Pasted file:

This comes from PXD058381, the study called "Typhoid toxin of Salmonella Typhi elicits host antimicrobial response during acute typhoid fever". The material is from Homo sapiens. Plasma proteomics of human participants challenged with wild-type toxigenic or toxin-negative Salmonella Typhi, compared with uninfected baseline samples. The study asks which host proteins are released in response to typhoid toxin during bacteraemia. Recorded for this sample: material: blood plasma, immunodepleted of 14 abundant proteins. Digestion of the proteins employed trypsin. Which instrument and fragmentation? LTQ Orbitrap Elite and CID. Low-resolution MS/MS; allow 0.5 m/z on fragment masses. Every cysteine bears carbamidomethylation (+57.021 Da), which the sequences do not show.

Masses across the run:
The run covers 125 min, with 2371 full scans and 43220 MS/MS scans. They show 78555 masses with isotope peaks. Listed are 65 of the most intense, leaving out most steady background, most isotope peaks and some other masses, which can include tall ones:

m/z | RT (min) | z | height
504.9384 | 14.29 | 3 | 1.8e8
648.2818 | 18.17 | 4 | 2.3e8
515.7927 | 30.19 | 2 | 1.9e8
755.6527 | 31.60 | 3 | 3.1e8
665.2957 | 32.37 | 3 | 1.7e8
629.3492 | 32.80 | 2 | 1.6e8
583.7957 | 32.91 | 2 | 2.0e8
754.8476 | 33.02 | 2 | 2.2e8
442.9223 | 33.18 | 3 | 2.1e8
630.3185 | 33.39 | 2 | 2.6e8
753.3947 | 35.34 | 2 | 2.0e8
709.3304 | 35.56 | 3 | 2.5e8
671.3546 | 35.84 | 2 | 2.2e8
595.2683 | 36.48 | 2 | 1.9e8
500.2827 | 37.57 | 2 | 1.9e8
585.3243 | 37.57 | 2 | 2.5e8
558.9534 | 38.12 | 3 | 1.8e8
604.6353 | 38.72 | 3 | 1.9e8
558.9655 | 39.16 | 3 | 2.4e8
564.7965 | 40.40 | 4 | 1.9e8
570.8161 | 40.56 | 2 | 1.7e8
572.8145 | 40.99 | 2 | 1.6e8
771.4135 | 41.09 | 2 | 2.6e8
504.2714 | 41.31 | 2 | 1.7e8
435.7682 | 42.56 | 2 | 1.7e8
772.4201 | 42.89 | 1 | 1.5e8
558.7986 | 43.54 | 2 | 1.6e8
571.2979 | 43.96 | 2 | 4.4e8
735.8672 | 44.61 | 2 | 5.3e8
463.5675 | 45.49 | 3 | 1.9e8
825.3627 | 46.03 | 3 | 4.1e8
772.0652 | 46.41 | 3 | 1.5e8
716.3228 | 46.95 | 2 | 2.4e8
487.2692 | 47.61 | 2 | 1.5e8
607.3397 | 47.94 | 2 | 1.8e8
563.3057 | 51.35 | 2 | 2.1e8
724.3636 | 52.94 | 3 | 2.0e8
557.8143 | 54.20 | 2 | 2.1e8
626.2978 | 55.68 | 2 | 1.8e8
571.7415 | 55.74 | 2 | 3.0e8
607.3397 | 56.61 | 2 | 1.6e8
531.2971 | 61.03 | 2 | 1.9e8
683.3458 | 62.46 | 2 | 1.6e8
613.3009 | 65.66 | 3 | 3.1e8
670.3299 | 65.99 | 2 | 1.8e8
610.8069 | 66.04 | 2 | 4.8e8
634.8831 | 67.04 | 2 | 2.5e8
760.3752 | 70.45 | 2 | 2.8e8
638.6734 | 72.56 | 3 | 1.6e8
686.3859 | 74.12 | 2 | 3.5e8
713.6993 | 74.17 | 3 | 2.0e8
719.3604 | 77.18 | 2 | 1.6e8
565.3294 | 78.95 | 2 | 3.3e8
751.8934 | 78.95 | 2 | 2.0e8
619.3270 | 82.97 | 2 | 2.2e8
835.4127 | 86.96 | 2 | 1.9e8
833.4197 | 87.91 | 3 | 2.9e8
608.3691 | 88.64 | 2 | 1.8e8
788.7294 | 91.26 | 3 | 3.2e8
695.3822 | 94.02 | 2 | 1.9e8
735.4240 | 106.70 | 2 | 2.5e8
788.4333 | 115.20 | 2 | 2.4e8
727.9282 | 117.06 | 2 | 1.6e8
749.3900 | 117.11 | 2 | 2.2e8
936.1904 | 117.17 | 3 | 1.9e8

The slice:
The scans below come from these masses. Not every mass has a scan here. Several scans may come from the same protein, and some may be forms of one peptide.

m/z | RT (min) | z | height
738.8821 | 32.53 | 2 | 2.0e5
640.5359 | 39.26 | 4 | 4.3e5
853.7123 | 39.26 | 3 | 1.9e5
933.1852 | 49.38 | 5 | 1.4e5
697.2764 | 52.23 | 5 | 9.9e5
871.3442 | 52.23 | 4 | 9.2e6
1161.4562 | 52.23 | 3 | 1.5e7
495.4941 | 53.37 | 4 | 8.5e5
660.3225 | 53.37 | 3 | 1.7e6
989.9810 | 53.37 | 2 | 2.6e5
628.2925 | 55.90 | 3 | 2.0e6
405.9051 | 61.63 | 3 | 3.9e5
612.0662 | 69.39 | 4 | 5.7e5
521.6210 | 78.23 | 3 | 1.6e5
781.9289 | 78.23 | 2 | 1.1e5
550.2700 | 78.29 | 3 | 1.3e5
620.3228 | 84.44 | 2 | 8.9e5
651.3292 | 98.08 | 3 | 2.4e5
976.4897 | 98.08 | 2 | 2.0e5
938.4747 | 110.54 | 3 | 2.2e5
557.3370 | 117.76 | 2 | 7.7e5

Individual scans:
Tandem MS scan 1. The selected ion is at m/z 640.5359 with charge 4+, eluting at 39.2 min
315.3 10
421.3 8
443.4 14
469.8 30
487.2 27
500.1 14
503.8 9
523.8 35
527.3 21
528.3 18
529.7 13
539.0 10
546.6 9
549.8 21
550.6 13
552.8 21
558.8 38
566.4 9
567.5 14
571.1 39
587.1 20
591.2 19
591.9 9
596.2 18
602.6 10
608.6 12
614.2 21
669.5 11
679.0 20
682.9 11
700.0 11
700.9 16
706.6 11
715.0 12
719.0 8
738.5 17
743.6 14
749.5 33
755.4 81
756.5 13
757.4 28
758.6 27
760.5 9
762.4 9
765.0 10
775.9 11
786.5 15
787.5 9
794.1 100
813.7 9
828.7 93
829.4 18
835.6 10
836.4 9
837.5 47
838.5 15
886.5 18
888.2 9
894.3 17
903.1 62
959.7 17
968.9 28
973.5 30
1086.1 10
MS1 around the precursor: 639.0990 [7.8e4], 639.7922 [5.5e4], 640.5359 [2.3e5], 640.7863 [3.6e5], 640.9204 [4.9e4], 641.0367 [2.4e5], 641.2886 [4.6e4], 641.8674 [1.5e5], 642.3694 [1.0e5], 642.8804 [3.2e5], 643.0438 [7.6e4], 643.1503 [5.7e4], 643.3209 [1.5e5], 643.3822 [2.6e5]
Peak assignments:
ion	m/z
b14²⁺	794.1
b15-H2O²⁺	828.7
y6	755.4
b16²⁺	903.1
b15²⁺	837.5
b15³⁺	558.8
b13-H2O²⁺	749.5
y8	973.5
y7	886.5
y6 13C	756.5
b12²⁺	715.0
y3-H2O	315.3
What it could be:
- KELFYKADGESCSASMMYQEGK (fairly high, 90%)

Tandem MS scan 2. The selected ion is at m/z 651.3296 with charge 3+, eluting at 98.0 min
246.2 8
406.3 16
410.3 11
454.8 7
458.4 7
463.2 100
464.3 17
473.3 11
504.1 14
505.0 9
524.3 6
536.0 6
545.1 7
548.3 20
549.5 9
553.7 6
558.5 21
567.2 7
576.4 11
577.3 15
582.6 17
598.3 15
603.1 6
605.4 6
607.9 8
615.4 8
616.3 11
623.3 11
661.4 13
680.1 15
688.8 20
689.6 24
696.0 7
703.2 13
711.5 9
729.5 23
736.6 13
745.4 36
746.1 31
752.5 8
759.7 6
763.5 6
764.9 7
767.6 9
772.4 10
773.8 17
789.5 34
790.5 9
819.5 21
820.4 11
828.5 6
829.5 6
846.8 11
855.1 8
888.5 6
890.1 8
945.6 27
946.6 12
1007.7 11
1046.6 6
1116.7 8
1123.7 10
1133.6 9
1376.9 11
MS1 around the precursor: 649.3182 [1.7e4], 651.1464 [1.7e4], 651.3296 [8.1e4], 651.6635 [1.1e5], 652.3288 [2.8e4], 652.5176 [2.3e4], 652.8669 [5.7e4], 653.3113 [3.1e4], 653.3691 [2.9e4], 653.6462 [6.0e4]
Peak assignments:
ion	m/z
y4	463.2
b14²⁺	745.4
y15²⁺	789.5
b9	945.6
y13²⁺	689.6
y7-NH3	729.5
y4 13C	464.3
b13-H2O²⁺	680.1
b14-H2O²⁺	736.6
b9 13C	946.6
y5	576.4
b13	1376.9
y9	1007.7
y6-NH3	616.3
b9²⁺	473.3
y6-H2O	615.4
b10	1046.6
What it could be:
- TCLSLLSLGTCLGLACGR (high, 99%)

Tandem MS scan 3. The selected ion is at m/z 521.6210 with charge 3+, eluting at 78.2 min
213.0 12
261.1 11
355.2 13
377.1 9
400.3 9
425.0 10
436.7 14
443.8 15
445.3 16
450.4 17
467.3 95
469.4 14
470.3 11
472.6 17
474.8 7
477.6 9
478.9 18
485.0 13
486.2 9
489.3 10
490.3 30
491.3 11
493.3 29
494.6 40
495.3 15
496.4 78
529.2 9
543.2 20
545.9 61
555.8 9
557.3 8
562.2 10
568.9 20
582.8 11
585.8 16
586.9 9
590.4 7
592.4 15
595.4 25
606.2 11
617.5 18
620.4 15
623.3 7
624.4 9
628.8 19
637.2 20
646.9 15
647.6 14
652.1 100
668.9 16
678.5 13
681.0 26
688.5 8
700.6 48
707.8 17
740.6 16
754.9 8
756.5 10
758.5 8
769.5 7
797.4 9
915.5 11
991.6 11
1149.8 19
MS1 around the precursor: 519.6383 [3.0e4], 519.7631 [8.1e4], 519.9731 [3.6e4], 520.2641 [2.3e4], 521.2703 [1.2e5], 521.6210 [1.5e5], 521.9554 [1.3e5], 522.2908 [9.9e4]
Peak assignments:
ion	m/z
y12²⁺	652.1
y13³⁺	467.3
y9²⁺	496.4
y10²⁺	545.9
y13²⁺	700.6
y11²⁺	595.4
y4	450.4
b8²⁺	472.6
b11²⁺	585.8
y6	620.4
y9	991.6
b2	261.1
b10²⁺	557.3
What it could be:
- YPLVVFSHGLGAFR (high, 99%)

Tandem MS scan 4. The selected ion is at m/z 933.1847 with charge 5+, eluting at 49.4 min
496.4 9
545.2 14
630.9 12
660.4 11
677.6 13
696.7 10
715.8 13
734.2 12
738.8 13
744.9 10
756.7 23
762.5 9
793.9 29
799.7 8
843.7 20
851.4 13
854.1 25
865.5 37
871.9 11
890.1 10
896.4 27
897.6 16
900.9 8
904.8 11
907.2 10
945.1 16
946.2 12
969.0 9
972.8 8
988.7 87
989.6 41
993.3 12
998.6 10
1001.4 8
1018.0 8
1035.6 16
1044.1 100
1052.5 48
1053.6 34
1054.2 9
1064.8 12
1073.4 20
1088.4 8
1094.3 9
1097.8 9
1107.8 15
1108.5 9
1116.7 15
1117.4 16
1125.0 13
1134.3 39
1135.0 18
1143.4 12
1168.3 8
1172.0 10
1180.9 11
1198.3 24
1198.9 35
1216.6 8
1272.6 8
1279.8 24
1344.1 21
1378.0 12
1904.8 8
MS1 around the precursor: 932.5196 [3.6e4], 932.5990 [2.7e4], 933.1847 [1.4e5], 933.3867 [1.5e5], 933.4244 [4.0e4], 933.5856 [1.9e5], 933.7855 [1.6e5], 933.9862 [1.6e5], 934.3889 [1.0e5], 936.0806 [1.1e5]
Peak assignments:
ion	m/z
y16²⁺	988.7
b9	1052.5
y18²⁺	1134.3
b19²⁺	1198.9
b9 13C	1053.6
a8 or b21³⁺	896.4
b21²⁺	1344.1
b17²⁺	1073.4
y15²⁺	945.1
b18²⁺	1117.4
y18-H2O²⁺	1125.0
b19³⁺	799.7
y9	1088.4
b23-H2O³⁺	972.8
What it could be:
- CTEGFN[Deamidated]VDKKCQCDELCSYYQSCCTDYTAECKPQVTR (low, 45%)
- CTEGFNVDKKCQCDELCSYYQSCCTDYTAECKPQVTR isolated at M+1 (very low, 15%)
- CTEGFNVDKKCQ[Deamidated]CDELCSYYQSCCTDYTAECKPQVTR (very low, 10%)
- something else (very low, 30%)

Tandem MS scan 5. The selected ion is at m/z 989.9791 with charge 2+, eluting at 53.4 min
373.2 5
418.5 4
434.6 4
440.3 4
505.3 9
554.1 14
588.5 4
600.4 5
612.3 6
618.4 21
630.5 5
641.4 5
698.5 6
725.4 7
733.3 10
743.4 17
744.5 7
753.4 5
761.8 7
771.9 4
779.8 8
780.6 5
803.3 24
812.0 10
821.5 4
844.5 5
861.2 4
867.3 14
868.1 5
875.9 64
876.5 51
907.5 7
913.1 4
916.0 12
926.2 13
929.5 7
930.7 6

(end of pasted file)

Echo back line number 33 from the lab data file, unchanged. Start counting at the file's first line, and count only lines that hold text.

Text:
735.8672 | 44.61 | 2 | 5.3e8